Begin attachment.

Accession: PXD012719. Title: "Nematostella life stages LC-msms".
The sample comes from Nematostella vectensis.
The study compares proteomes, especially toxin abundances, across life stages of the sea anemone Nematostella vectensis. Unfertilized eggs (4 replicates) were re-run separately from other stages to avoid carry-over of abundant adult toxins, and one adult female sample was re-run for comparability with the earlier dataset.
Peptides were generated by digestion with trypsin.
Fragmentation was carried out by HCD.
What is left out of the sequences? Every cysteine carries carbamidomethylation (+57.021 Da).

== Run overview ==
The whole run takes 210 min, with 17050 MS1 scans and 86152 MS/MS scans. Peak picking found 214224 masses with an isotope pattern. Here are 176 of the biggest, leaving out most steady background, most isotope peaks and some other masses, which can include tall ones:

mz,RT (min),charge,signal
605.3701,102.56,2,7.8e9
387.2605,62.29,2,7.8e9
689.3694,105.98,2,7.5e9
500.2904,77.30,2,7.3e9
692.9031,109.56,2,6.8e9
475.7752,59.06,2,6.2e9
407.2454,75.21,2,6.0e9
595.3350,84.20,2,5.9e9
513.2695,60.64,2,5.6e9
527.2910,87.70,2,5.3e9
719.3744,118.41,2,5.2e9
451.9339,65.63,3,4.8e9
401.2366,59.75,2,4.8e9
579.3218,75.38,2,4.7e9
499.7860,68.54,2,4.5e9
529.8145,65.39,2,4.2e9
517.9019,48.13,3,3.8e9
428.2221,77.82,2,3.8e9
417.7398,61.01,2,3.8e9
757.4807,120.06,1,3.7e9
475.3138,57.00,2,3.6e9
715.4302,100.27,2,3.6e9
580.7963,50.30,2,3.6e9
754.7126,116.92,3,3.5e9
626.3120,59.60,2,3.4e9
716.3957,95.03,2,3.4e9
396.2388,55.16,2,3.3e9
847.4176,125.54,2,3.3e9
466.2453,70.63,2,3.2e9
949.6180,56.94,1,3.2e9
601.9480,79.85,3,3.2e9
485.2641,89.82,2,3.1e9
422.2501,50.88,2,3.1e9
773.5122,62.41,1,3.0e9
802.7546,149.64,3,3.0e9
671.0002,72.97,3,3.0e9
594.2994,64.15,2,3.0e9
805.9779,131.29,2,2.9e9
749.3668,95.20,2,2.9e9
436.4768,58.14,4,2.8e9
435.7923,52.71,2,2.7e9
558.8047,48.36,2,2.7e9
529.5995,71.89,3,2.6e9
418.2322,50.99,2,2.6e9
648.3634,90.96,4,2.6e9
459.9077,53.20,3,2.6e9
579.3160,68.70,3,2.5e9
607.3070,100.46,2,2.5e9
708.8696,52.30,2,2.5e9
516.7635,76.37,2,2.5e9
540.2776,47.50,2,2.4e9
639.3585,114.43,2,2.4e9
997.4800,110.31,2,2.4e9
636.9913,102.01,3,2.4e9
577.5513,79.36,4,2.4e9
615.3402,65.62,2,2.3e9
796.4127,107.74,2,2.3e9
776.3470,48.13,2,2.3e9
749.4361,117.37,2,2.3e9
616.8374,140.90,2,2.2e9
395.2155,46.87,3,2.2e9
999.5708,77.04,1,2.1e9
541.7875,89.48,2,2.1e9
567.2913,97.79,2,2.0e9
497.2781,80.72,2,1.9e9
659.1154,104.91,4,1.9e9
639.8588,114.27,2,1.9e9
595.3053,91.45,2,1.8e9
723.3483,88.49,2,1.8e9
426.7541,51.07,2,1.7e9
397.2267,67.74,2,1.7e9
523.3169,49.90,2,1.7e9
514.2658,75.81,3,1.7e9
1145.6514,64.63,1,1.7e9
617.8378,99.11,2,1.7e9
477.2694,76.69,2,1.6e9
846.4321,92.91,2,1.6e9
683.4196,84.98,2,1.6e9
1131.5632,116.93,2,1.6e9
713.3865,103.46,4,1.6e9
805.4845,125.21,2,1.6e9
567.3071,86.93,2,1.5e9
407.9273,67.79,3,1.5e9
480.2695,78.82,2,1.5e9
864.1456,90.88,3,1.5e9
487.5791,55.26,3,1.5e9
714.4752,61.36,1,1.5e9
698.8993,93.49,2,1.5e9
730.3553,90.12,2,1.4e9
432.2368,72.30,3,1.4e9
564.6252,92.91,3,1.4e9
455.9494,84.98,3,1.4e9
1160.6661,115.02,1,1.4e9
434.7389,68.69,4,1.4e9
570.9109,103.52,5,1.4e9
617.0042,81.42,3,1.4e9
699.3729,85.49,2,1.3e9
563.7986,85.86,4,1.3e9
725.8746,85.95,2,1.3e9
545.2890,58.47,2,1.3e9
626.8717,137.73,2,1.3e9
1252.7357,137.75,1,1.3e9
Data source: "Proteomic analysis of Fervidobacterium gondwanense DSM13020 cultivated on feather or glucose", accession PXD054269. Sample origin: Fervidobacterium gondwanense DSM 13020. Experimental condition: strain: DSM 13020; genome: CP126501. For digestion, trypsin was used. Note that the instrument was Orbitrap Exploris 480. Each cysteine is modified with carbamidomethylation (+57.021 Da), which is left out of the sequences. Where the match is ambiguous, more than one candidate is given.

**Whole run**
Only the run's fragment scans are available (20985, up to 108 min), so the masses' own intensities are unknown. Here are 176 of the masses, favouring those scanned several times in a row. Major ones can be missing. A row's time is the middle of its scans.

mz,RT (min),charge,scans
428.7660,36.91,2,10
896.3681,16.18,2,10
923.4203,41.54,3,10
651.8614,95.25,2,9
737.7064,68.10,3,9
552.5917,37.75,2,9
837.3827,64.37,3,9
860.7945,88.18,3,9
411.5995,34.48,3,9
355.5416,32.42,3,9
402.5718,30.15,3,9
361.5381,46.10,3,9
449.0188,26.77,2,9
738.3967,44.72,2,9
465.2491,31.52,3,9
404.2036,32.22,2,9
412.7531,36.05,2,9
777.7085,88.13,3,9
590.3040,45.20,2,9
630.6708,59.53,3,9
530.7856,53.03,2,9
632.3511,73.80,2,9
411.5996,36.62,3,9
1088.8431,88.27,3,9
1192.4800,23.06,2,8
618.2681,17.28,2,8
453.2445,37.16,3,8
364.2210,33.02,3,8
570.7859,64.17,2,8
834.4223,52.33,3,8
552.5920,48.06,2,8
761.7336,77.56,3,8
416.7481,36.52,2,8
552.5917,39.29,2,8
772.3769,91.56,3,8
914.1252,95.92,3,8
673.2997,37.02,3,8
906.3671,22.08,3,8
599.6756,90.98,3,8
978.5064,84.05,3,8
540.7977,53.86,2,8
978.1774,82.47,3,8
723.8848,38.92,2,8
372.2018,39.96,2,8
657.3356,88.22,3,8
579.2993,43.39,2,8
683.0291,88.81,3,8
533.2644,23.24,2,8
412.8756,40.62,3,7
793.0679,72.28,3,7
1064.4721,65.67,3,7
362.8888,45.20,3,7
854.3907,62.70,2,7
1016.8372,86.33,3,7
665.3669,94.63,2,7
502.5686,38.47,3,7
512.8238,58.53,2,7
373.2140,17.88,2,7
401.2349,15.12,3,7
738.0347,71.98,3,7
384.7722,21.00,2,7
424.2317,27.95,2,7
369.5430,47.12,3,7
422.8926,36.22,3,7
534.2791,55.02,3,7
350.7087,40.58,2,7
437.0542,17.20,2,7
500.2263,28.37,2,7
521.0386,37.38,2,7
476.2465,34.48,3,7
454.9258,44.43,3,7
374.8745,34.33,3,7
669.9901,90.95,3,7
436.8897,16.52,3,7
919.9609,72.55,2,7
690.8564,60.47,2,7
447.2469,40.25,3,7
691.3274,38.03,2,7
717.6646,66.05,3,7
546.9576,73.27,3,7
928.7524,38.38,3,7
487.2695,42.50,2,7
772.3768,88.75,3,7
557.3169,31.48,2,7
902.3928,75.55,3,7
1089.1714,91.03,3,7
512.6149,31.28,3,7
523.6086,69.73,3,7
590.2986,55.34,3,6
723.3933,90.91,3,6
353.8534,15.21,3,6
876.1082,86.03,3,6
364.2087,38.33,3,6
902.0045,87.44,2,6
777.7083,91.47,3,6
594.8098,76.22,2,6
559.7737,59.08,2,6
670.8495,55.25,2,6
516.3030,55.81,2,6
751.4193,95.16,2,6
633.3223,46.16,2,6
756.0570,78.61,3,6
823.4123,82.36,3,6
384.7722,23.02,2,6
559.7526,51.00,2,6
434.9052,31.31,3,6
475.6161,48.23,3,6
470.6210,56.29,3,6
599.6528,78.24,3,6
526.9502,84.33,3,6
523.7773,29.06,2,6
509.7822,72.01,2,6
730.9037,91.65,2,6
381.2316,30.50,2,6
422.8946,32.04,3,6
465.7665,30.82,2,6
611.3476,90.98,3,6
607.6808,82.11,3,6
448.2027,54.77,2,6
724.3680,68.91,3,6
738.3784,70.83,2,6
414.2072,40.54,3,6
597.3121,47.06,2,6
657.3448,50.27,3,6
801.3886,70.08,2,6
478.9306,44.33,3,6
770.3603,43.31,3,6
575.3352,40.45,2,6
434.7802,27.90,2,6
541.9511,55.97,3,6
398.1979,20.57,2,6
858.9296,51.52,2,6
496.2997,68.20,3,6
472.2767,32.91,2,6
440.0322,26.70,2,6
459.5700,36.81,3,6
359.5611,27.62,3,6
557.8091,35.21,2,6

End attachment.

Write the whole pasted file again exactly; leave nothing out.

Accession: PXD012719. Title: "Nematostella life stages LC-msms".
The sample comes from Nematostella vectensis.
The study compares proteomes, especially toxin abundances, across life stages of the sea anemone Nematostella vectensis. Unfertilized eggs (4 replicates) were re-run separately from other stages to avoid carry-over of abundant adult toxins, and one adult female sample was re-run for comparability with the earlier dataset.
Peptides were generated by digestion with trypsin.
Fragmentation was carried out by HCD.
What is left out of the sequences? Every cysteine carries carbamidomethylation (+57.021 Da).

== Run overview ==
The whole run takes 210 min, with 17050 MS1 scans and 86152 MS/MS scans. Peak picking found 214224 masses with an isotope pattern. Here are 176 of the biggest, leaving out most steady background, most isotope peaks and some other masses, which can include tall ones:

mz,RT (min),charge,signal
605.3701,102.56,2,7.8e9
387.2605,62.29,2,7.8e9
689.3694,105.98,2,7.5e9
500.2904,77.30,2,7.3e9
692.9031,109.56,2,6.8e9
475.7752,59.06,2,6.2e9
407.2454,75.21,2,6.0e9
595.3350,84.20,2,5.9e9
513.2695,60.64,2,5.6e9
527.2910,87.70,2,5.3e9
719.3744,118.41,2,5.2e9
451.9339,65.63,3,4.8e9
401.2366,59.75,2,4.8e9
579.3218,75.38,2,4.7e9
499.7860,68.54,2,4.5e9
529.8145,65.39,2,4.2e9
517.9019,48.13,3,3.8e9
428.2221,77.82,2,3.8e9
417.7398,61.01,2,3.8e9
757.4807,120.06,1,3.7e9
475.3138,57.00,2,3.6e9
715.4302,100.27,2,3.6e9
580.7963,50.30,2,3.6e9
754.7126,116.92,3,3.5e9
626.3120,59.60,2,3.4e9
716.3957,95.03,2,3.4e9
396.2388,55.16,2,3.3e9
847.4176,125.54,2,3.3e9
466.2453,70.63,2,3.2e9
949.6180,56.94,1,3.2e9
601.9480,79.85,3,3.2e9
485.2641,89.82,2,3.1e9
422.2501,50.88,2,3.1e9
773.5122,62.41,1,3.0e9
802.7546,149.64,3,3.0e9
671.0002,72.97,3,3.0e9
594.2994,64.15,2,3.0e9
805.9779,131.29,2,2.9e9
749.3668,95.20,2,2.9e9
436.4768,58.14,4,2.8e9
435.7923,52.71,2,2.7e9
558.8047,48.36,2,2.7e9
529.5995,71.89,3,2.6e9
418.2322,50.99,2,2.6e9
648.3634,90.96,4,2.6e9
459.9077,53.20,3,2.6e9
579.3160,68.70,3,2.5e9
607.3070,100.46,2,2.5e9
708.8696,52.30,2,2.5e9
516.7635,76.37,2,2.5e9
540.2776,47.50,2,2.4e9
639.3585,114.43,2,2.4e9
997.4800,110.31,2,2.4e9
636.9913,102.01,3,2.4e9
577.5513,79.36,4,2.4e9
615.3402,65.62,2,2.3e9
796.4127,107.74,2,2.3e9
776.3470,48.13,2,2.3e9
749.4361,117.37,2,2.3e9
616.8374,140.90,2,2.2e9
395.2155,46.87,3,2.2e9
999.5708,77.04,1,2.1e9
541.7875,89.48,2,2.1e9
567.2913,97.79,2,2.0e9
497.2781,80.72,2,1.9e9
659.1154,104.91,4,1.9e9
639.8588,114.27,2,1.9e9
595.3053,91.45,2,1.8e9
723.3483,88.49,2,1.8e9
426.7541,51.07,2,1.7e9
397.2267,67.74,2,1.7e9
523.3169,49.90,2,1.7e9
514.2658,75.81,3,1.7e9
1145.6514,64.63,1,1.7e9
617.8378,99.11,2,1.7e9
477.2694,76.69,2,1.6e9
846.4321,92.91,2,1.6e9
683.4196,84.98,2,1.6e9
1131.5632,116.93,2,1.6e9
713.3865,103.46,4,1.6e9
805.4845,125.21,2,1.6e9
567.3071,86.93,2,1.5e9
407.9273,67.79,3,1.5e9
480.2695,78.82,2,1.5e9
864.1456,90.88,3,1.5e9
487.5791,55.26,3,1.5e9
714.4752,61.36,1,1.5e9
698.8993,93.49,2,1.5e9
730.3553,90.12,2,1.4e9
432.2368,72.30,3,1.4e9
564.6252,92.91,3,1.4e9
455.9494,84.98,3,1.4e9
1160.6661,115.02,1,1.4e9
434.7389,68.69,4,1.4e9
570.9109,103.52,5,1.4e9
617.0042,81.42,3,1.4e9
699.3729,85.49,2,1.3e9
563.7986,85.86,4,1.3e9
725.8746,85.95,2,1.3e9
545.2890,58.47,2,1.3e9
626.8717,137.73,2,1.3e9
1252.7357,137.75,1,1.3e9
Data source: "Proteomic analysis of Fervidobacterium gondwanense DSM13020 cultivated on feather or glucose", accession PXD054269. Sample origin: Fervidobacterium gondwanense DSM 13020. Experimental condition: strain: DSM 13020; genome: CP126501. For digestion, trypsin was used. Note that the instrument was Orbitrap Exploris 480. Each cysteine is modified with carbamidomethylation (+57.021 Da), which is left out of the sequences. Where the match is ambiguous, more than one candidate is given.

**Whole run**
Only the run's fragment scans are available (20985, up to 108 min), so the masses' own intensities are unknown. Here are 176 of the masses, favouring those scanned several times in a row. Major ones can be missing. A row's time is the middle of its scans.

mz,RT (min),charge,scans
428.7660,36.91,2,10
896.3681,16.18,2,10
923.4203,41.54,3,10
651.8614,95.25,2,9
737.7064,68.10,3,9
552.5917,37.75,2,9
837.3827,64.37,3,9
860.7945,88.18,3,9
411.5995,34.48,3,9
355.5416,32.42,3,9
402.5718,30.15,3,9
361.5381,46.10,3,9
449.0188,26.77,2,9
738.3967,44.72,2,9
465.2491,31.52,3,9
404.2036,32.22,2,9
412.7531,36.05,2,9
777.7085,88.13,3,9
590.3040,45.20,2,9
630.6708,59.53,3,9
530.7856,53.03,2,9
632.3511,73.80,2,9
411.5996,36.62,3,9
1088.8431,88.27,3,9
1192.4800,23.06,2,8
618.2681,17.28,2,8
453.2445,37.16,3,8
364.2210,33.02,3,8
570.7859,64.17,2,8
834.4223,52.33,3,8
552.5920,48.06,2,8
761.7336,77.56,3,8
416.7481,36.52,2,8
552.5917,39.29,2,8
772.3769,91.56,3,8
914.1252,95.92,3,8
673.2997,37.02,3,8
906.3671,22.08,3,8
599.6756,90.98,3,8
978.5064,84.05,3,8
540.7977,53.86,2,8
978.1774,82.47,3,8
723.8848,38.92,2,8
372.2018,39.96,2,8
657.3356,88.22,3,8
579.2993,43.39,2,8
683.0291,88.81,3,8
533.2644,23.24,2,8
412.8756,40.62,3,7
793.0679,72.28,3,7
1064.4721,65.67,3,7
362.8888,45.20,3,7
854.3907,62.70,2,7
1016.8372,86.33,3,7
665.3669,94.63,2,7
502.5686,38.47,3,7
512.8238,58.53,2,7
373.2140,17.88,2,7
401.2349,15.12,3,7
738.0347,71.98,3,7
384.7722,21.00,2,7
424.2317,27.95,2,7
369.5430,47.12,3,7
422.8926,36.22,3,7
534.2791,55.02,3,7
350.7087,40.58,2,7
437.0542,17.20,2,7
500.2263,28.37,2,7
521.0386,37.38,2,7
476.2465,34.48,3,7
454.9258,44.43,3,7
374.8745,34.33,3,7
669.9901,90.95,3,7
436.8897,16.52,3,7
919.9609,72.55,2,7
690.8564,60.47,2,7
447.2469,40.25,3,7
691.3274,38.03,2,7
717.6646,66.05,3,7
546.9576,73.27,3,7
928.7524,38.38,3,7
487.2695,42.50,2,7
772.3768,88.75,3,7
557.3169,31.48,2,7
902.3928,75.55,3,7
1089.1714,91.03,3,7
512.6149,31.28,3,7
523.6086,69.73,3,7
590.2986,55.34,3,6
723.3933,90.91,3,6
353.8534,15.21,3,6
876.1082,86.03,3,6
364.2087,38.33,3,6
902.0045,87.44,2,6
777.7083,91.47,3,6
594.8098,76.22,2,6
559.7737,59.08,2,6
670.8495,55.25,2,6
516.3030,55.81,2,6
751.4193,95.16,2,6
633.3223,46.16,2,6
756.0570,78.61,3,6
823.4123,82.36,3,6
384.7722,23.02,2,6
559.7526,51.00,2,6
434.9052,31.31,3,6
475.6161,48.23,3,6
470.6210,56.29,3,6
599.6528,78.24,3,6
526.9502,84.33,3,6
523.7773,29.06,2,6
509.7822,72.01,2,6
730.9037,91.65,2,6
381.2316,30.50,2,6
422.8946,32.04,3,6
465.7665,30.82,2,6
611.3476,90.98,3,6
607.6808,82.11,3,6
448.2027,54.77,2,6
724.3680,68.91,3,6
738.3784,70.83,2,6
414.2072,40.54,3,6
597.3121,47.06,2,6
657.3448,50.27,3,6
801.3886,70.08,2,6
478.9306,44.33,3,6
770.3603,43.31,3,6
575.3352,40.45,2,6
434.7802,27.90,2,6
541.9511,55.97,3,6
398.1979,20.57,2,6
858.9296,51.52,2,6
496.2997,68.20,3,6
472.2767,32.91,2,6
440.0322,26.70,2,6
459.5700,36.81,3,6
359.5611,27.62,3,6
557.8091,35.21,2,6